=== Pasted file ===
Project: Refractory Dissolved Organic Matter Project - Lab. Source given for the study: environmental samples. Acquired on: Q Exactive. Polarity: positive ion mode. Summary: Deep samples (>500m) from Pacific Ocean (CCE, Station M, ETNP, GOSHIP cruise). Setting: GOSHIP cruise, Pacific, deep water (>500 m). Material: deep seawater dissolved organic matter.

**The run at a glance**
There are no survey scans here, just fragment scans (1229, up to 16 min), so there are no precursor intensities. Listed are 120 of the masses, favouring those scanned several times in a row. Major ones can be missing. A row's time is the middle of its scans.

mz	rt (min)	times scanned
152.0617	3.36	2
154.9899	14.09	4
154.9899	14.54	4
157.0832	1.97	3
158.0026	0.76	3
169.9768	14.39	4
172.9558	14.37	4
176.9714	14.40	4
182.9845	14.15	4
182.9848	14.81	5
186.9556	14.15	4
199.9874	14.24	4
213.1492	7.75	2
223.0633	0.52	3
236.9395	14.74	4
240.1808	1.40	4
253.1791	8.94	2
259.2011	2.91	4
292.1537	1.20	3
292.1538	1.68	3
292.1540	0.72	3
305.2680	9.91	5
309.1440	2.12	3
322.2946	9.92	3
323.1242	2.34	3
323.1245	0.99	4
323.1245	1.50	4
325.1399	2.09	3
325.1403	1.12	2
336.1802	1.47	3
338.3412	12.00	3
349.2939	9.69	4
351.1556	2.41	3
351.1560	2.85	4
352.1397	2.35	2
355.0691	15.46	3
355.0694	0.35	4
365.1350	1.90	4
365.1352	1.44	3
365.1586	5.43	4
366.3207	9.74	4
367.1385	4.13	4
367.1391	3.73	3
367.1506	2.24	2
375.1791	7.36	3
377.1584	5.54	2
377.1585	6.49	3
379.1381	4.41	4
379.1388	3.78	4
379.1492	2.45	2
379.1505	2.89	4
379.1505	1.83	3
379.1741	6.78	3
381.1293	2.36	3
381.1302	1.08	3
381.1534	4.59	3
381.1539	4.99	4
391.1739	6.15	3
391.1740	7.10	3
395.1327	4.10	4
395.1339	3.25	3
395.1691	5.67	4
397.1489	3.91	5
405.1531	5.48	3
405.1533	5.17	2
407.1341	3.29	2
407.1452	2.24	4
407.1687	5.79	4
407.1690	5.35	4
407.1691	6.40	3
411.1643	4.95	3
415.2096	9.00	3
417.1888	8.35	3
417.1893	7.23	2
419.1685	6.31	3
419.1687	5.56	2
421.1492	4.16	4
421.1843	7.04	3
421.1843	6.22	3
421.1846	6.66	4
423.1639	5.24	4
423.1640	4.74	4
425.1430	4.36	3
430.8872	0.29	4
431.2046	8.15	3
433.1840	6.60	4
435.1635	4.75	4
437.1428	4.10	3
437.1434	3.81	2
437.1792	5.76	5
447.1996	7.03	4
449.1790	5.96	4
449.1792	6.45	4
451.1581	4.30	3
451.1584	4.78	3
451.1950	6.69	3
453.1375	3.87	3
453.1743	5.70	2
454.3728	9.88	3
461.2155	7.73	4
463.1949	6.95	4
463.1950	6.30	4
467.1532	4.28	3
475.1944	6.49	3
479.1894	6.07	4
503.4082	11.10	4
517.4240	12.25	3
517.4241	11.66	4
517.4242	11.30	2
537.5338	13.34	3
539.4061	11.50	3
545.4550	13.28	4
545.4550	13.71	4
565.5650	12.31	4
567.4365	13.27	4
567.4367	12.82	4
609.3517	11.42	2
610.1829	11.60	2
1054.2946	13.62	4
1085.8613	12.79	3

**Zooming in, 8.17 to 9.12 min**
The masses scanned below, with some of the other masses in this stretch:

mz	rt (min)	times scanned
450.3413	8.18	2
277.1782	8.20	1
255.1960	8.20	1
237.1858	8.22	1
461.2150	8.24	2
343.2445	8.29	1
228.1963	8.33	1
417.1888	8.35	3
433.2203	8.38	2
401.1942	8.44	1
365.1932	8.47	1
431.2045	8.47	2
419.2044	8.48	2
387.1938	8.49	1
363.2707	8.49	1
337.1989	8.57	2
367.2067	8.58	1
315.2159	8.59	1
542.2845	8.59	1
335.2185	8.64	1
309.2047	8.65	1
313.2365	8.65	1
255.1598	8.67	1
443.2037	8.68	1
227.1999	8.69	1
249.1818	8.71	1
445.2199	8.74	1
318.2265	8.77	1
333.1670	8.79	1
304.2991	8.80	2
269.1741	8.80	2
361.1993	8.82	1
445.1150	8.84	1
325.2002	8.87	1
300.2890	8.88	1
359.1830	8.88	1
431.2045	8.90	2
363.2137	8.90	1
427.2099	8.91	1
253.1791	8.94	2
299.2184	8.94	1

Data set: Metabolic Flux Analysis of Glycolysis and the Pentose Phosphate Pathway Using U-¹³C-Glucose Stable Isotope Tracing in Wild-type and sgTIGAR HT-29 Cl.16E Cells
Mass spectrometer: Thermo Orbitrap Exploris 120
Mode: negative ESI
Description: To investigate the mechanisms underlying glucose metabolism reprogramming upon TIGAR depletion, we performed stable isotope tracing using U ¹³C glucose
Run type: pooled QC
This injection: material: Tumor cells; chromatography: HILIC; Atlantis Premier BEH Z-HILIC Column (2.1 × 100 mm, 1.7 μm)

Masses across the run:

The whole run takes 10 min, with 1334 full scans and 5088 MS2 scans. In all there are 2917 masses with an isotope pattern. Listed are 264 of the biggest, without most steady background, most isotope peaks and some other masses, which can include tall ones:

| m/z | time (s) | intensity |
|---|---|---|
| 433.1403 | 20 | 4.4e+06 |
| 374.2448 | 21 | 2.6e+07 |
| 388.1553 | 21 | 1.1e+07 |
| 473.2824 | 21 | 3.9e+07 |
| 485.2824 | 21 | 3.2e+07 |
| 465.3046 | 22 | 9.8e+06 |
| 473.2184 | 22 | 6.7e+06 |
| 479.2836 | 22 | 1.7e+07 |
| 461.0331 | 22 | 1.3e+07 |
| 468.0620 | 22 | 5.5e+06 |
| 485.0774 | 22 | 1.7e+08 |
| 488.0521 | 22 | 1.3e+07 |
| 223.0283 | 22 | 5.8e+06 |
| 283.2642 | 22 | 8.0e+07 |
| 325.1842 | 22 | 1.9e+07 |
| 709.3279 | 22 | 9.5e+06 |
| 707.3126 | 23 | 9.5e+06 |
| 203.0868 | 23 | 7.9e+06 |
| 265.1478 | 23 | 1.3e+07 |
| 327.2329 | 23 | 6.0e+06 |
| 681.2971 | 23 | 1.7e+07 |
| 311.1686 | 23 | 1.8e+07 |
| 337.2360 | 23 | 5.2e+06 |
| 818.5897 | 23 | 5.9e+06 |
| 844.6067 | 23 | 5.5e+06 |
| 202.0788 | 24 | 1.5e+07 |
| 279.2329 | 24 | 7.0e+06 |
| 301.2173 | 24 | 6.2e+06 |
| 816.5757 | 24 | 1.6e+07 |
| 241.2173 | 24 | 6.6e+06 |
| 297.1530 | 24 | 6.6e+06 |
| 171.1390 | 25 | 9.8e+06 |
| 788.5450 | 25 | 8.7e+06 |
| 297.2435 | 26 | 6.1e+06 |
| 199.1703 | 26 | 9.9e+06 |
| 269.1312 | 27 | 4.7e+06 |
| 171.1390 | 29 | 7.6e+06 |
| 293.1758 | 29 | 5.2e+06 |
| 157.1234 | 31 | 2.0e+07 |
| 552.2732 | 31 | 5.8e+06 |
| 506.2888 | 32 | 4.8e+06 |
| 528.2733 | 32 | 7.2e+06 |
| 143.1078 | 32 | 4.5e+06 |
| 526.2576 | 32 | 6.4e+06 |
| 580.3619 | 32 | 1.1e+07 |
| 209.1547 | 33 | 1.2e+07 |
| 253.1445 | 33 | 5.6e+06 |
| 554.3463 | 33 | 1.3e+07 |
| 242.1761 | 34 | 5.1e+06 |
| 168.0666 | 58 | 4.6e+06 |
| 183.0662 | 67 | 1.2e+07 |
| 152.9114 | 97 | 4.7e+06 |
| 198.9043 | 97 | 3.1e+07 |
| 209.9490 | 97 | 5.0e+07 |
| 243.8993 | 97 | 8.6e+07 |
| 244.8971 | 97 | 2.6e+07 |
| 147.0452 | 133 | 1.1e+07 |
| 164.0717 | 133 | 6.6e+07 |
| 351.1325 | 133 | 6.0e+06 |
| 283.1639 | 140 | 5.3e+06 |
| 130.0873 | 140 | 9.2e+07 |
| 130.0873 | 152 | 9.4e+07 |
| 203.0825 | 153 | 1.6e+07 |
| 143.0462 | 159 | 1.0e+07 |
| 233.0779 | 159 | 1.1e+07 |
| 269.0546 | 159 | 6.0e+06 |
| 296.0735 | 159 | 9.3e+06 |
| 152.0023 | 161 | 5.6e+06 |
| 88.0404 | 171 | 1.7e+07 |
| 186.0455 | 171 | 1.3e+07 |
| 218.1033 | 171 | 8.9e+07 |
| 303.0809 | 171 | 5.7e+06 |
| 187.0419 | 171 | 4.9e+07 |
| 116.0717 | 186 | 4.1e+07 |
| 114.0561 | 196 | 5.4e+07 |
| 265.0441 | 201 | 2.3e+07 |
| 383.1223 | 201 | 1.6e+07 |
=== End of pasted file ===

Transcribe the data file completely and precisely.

Project: Refractory Dissolved Organic Matter Project - Lab. Source given for the study: environmental samples. Acquired on: Q Exactive. Polarity: positive ion mode. Summary: Deep samples (>500m) from Pacific Ocean (CCE, Station M, ETNP, GOSHIP cruise). Setting: GOSHIP cruise, Pacific, deep water (>500 m). Material: deep seawater dissolved organic matter.

**The run at a glance**
There are no survey scans here, just fragment scans (1229, up to 16 min), so there are no precursor intensities. Listed are 120 of the masses, favouring those scanned several times in a row. Major ones can be missing. A row's time is the middle of its scans.

mz	rt (min)	times scanned
152.0617	3.36	2
154.9899	14.09	4
154.9899	14.54	4
157.0832	1.97	3
158.0026	0.76	3
169.9768	14.39	4
172.9558	14.37	4
176.9714	14.40	4
182.9845	14.15	4
182.9848	14.81	5
186.9556	14.15	4
199.9874	14.24	4
213.1492	7.75	2
223.0633	0.52	3
236.9395	14.74	4
240.1808	1.40	4
253.1791	8.94	2
259.2011	2.91	4
292.1537	1.20	3
292.1538	1.68	3
292.1540	0.72	3
305.2680	9.91	5
309.1440	2.12	3
322.2946	9.92	3
323.1242	2.34	3
323.1245	0.99	4
323.1245	1.50	4
325.1399	2.09	3
325.1403	1.12	2
336.1802	1.47	3
338.3412	12.00	3
349.2939	9.69	4
351.1556	2.41	3
351.1560	2.85	4
352.1397	2.35	2
355.0691	15.46	3
355.0694	0.35	4
365.1350	1.90	4
365.1352	1.44	3
365.1586	5.43	4
366.3207	9.74	4
367.1385	4.13	4
367.1391	3.73	3
367.1506	2.24	2
375.1791	7.36	3
377.1584	5.54	2
377.1585	6.49	3
379.1381	4.41	4
379.1388	3.78	4
379.1492	2.45	2
379.1505	2.89	4
379.1505	1.83	3
379.1741	6.78	3
381.1293	2.36	3
381.1302	1.08	3
381.1534	4.59	3
381.1539	4.99	4
391.1739	6.15	3
391.1740	7.10	3
395.1327	4.10	4
395.1339	3.25	3
395.1691	5.67	4
397.1489	3.91	5
405.1531	5.48	3
405.1533	5.17	2
407.1341	3.29	2
407.1452	2.24	4
407.1687	5.79	4
407.1690	5.35	4
407.1691	6.40	3
411.1643	4.95	3
415.2096	9.00	3
417.1888	8.35	3
417.1893	7.23	2
419.1685	6.31	3
419.1687	5.56	2
421.1492	4.16	4
421.1843	7.04	3
421.1843	6.22	3
421.1846	6.66	4
423.1639	5.24	4
423.1640	4.74	4
425.1430	4.36	3
430.8872	0.29	4
431.2046	8.15	3
433.1840	6.60	4
435.1635	4.75	4
437.1428	4.10	3
437.1434	3.81	2
437.1792	5.76	5
447.1996	7.03	4
449.1790	5.96	4
449.1792	6.45	4
451.1581	4.30	3
451.1584	4.78	3
451.1950	6.69	3
453.1375	3.87	3
453.1743	5.70	2
454.3728	9.88	3
461.2155	7.73	4
463.1949	6.95	4
463.1950	6.30	4
467.1532	4.28	3
475.1944	6.49	3
479.1894	6.07	4
503.4082	11.10	4
517.4240	12.25	3
517.4241	11.66	4
517.4242	11.30	2
537.5338	13.34	3
539.4061	11.50	3
545.4550	13.28	4
545.4550	13.71	4
565.5650	12.31	4
567.4365	13.27	4
567.4367	12.82	4
609.3517	11.42	2
610.1829	11.60	2
1054.2946	13.62	4
1085.8613	12.79	3

**Zooming in, 8.17 to 9.12 min**
The masses scanned below, with some of the other masses in this stretch:

mz	rt (min)	times scanned
450.3413	8.18	2
277.1782	8.20	1
255.1960	8.20	1
237.1858	8.22	1
461.2150	8.24	2
343.2445	8.29	1
228.1963	8.33	1
417.1888	8.35	3
433.2203	8.38	2
401.1942	8.44	1
365.1932	8.47	1
431.2045	8.47	2
419.2044	8.48	2
387.1938	8.49	1
363.2707	8.49	1
337.1989	8.57	2
367.2067	8.58	1
315.2159	8.59	1
542.2845	8.59	1
335.2185	8.64	1
309.2047	8.65	1
313.2365	8.65	1
255.1598	8.67	1
443.2037	8.68	1
227.1999	8.69	1
249.1818	8.71	1
445.2199	8.74	1
318.2265	8.77	1
333.1670	8.79	1
304.2991	8.80	2
269.1741	8.80	2
361.1993	8.82	1
445.1150	8.84	1
325.2002	8.87	1
300.2890	8.88	1
359.1830	8.88	1
431.2045	8.90	2
363.2137	8.90	1
427.2099	8.91	1
253.1791	8.94	2
299.2184	8.94	1

Data set: Metabolic Flux Analysis of Glycolysis and the Pentose Phosphate Pathway Using U-¹³C-Glucose Stable Isotope Tracing in Wild-type and sgTIGAR HT-29 Cl.16E Cells
Mass spectrometer: Thermo Orbitrap Exploris 120
Mode: negative ESI
Description: To investigate the mechanisms underlying glucose metabolism reprogramming upon TIGAR depletion, we performed stable isotope tracing using U ¹³C glucose
Run type: pooled QC
This injection: material: Tumor cells; chromatography: HILIC; Atlantis Premier BEH Z-HILIC Column (2.1 × 100 mm, 1.7 μm)

Masses across the run:

The whole run takes 10 min, with 1334 full scans and 5088 MS2 scans. In all there are 2917 masses with an isotope pattern. Listed are 264 of the biggest, without most steady background, most isotope peaks and some other masses, which can include tall ones:

| m/z | time (s) | intensity |
|---|---|---|
| 433.1403 | 20 | 4.4e+06 |
| 374.2448 | 21 | 2.6e+07 |
| 388.1553 | 21 | 1.1e+07 |
| 473.2824 | 21 | 3.9e+07 |
| 485.2824 | 21 | 3.2e+07 |
| 465.3046 | 22 | 9.8e+06 |
| 473.2184 | 22 | 6.7e+06 |
| 479.2836 | 22 | 1.7e+07 |
| 461.0331 | 22 | 1.3e+07 |
| 468.0620 | 22 | 5.5e+06 |
| 485.0774 | 22 | 1.7e+08 |
| 488.0521 | 22 | 1.3e+07 |
| 223.0283 | 22 | 5.8e+06 |
| 283.2642 | 22 | 8.0e+07 |
| 325.1842 | 22 | 1.9e+07 |
| 709.3279 | 22 | 9.5e+06 |
| 707.3126 | 23 | 9.5e+06 |
| 203.0868 | 23 | 7.9e+06 |
| 265.1478 | 23 | 1.3e+07 |
| 327.2329 | 23 | 6.0e+06 |
| 681.2971 | 23 | 1.7e+07 |
| 311.1686 | 23 | 1.8e+07 |
| 337.2360 | 23 | 5.2e+06 |
| 818.5897 | 23 | 5.9e+06 |
| 844.6067 | 23 | 5.5e+06 |
| 202.0788 | 24 | 1.5e+07 |
| 279.2329 | 24 | 7.0e+06 |
| 301.2173 | 24 | 6.2e+06 |
| 816.5757 | 24 | 1.6e+07 |
| 241.2173 | 24 | 6.6e+06 |
| 297.1530 | 24 | 6.6e+06 |
| 171.1390 | 25 | 9.8e+06 |
| 788.5450 | 25 | 8.7e+06 |
| 297.2435 | 26 | 6.1e+06 |
| 199.1703 | 26 | 9.9e+06 |
| 269.1312 | 27 | 4.7e+06 |
| 171.1390 | 29 | 7.6e+06 |
| 293.1758 | 29 | 5.2e+06 |
| 157.1234 | 31 | 2.0e+07 |
| 552.2732 | 31 | 5.8e+06 |
| 506.2888 | 32 | 4.8e+06 |
| 528.2733 | 32 | 7.2e+06 |
| 143.1078 | 32 | 4.5e+06 |
| 526.2576 | 32 | 6.4e+06 |
| 580.3619 | 32 | 1.1e+07 |
| 209.1547 | 33 | 1.2e+07 |
| 253.1445 | 33 | 5.6e+06 |
| 554.3463 | 33 | 1.3e+07 |
| 242.1761 | 34 | 5.1e+06 |
| 168.0666 | 58 | 4.6e+06 |
| 183.0662 | 67 | 1.2e+07 |
| 152.9114 | 97 | 4.7e+06 |
| 198.9043 | 97 | 3.1e+07 |
| 209.9490 | 97 | 5.0e+07 |
| 243.8993 | 97 | 8.6e+07 |
| 244.8971 | 97 | 2.6e+07 |
| 147.0452 | 133 | 1.1e+07 |
| 164.0717 | 133 | 6.6e+07 |
| 351.1325 | 133 | 6.0e+06 |
| 283.1639 | 140 | 5.3e+06 |
| 130.0873 | 140 | 9.2e+07 |
| 130.0873 | 152 | 9.4e+07 |
| 203.0825 | 153 | 1.6e+07 |
| 143.0462 | 159 | 1.0e+07 |
| 233.0779 | 159 | 1.1e+07 |
| 269.0546 | 159 | 6.0e+06 |
| 296.0735 | 159 | 9.3e+06 |
| 152.0023 | 161 | 5.6e+06 |
| 88.0404 | 171 | 1.7e+07 |
| 186.0455 | 171 | 1.3e+07 |
| 218.1033 | 171 | 8.9e+07 |
| 303.0809 | 171 | 5.7e+06 |
| 187.0419 | 171 | 4.9e+07 |
| 116.0717 | 186 | 4.1e+07 |
| 114.0561 | 196 | 5.4e+07 |
| 265.0441 | 201 | 2.3e+07 |
| 383.1223 | 201 | 1.6e+07 |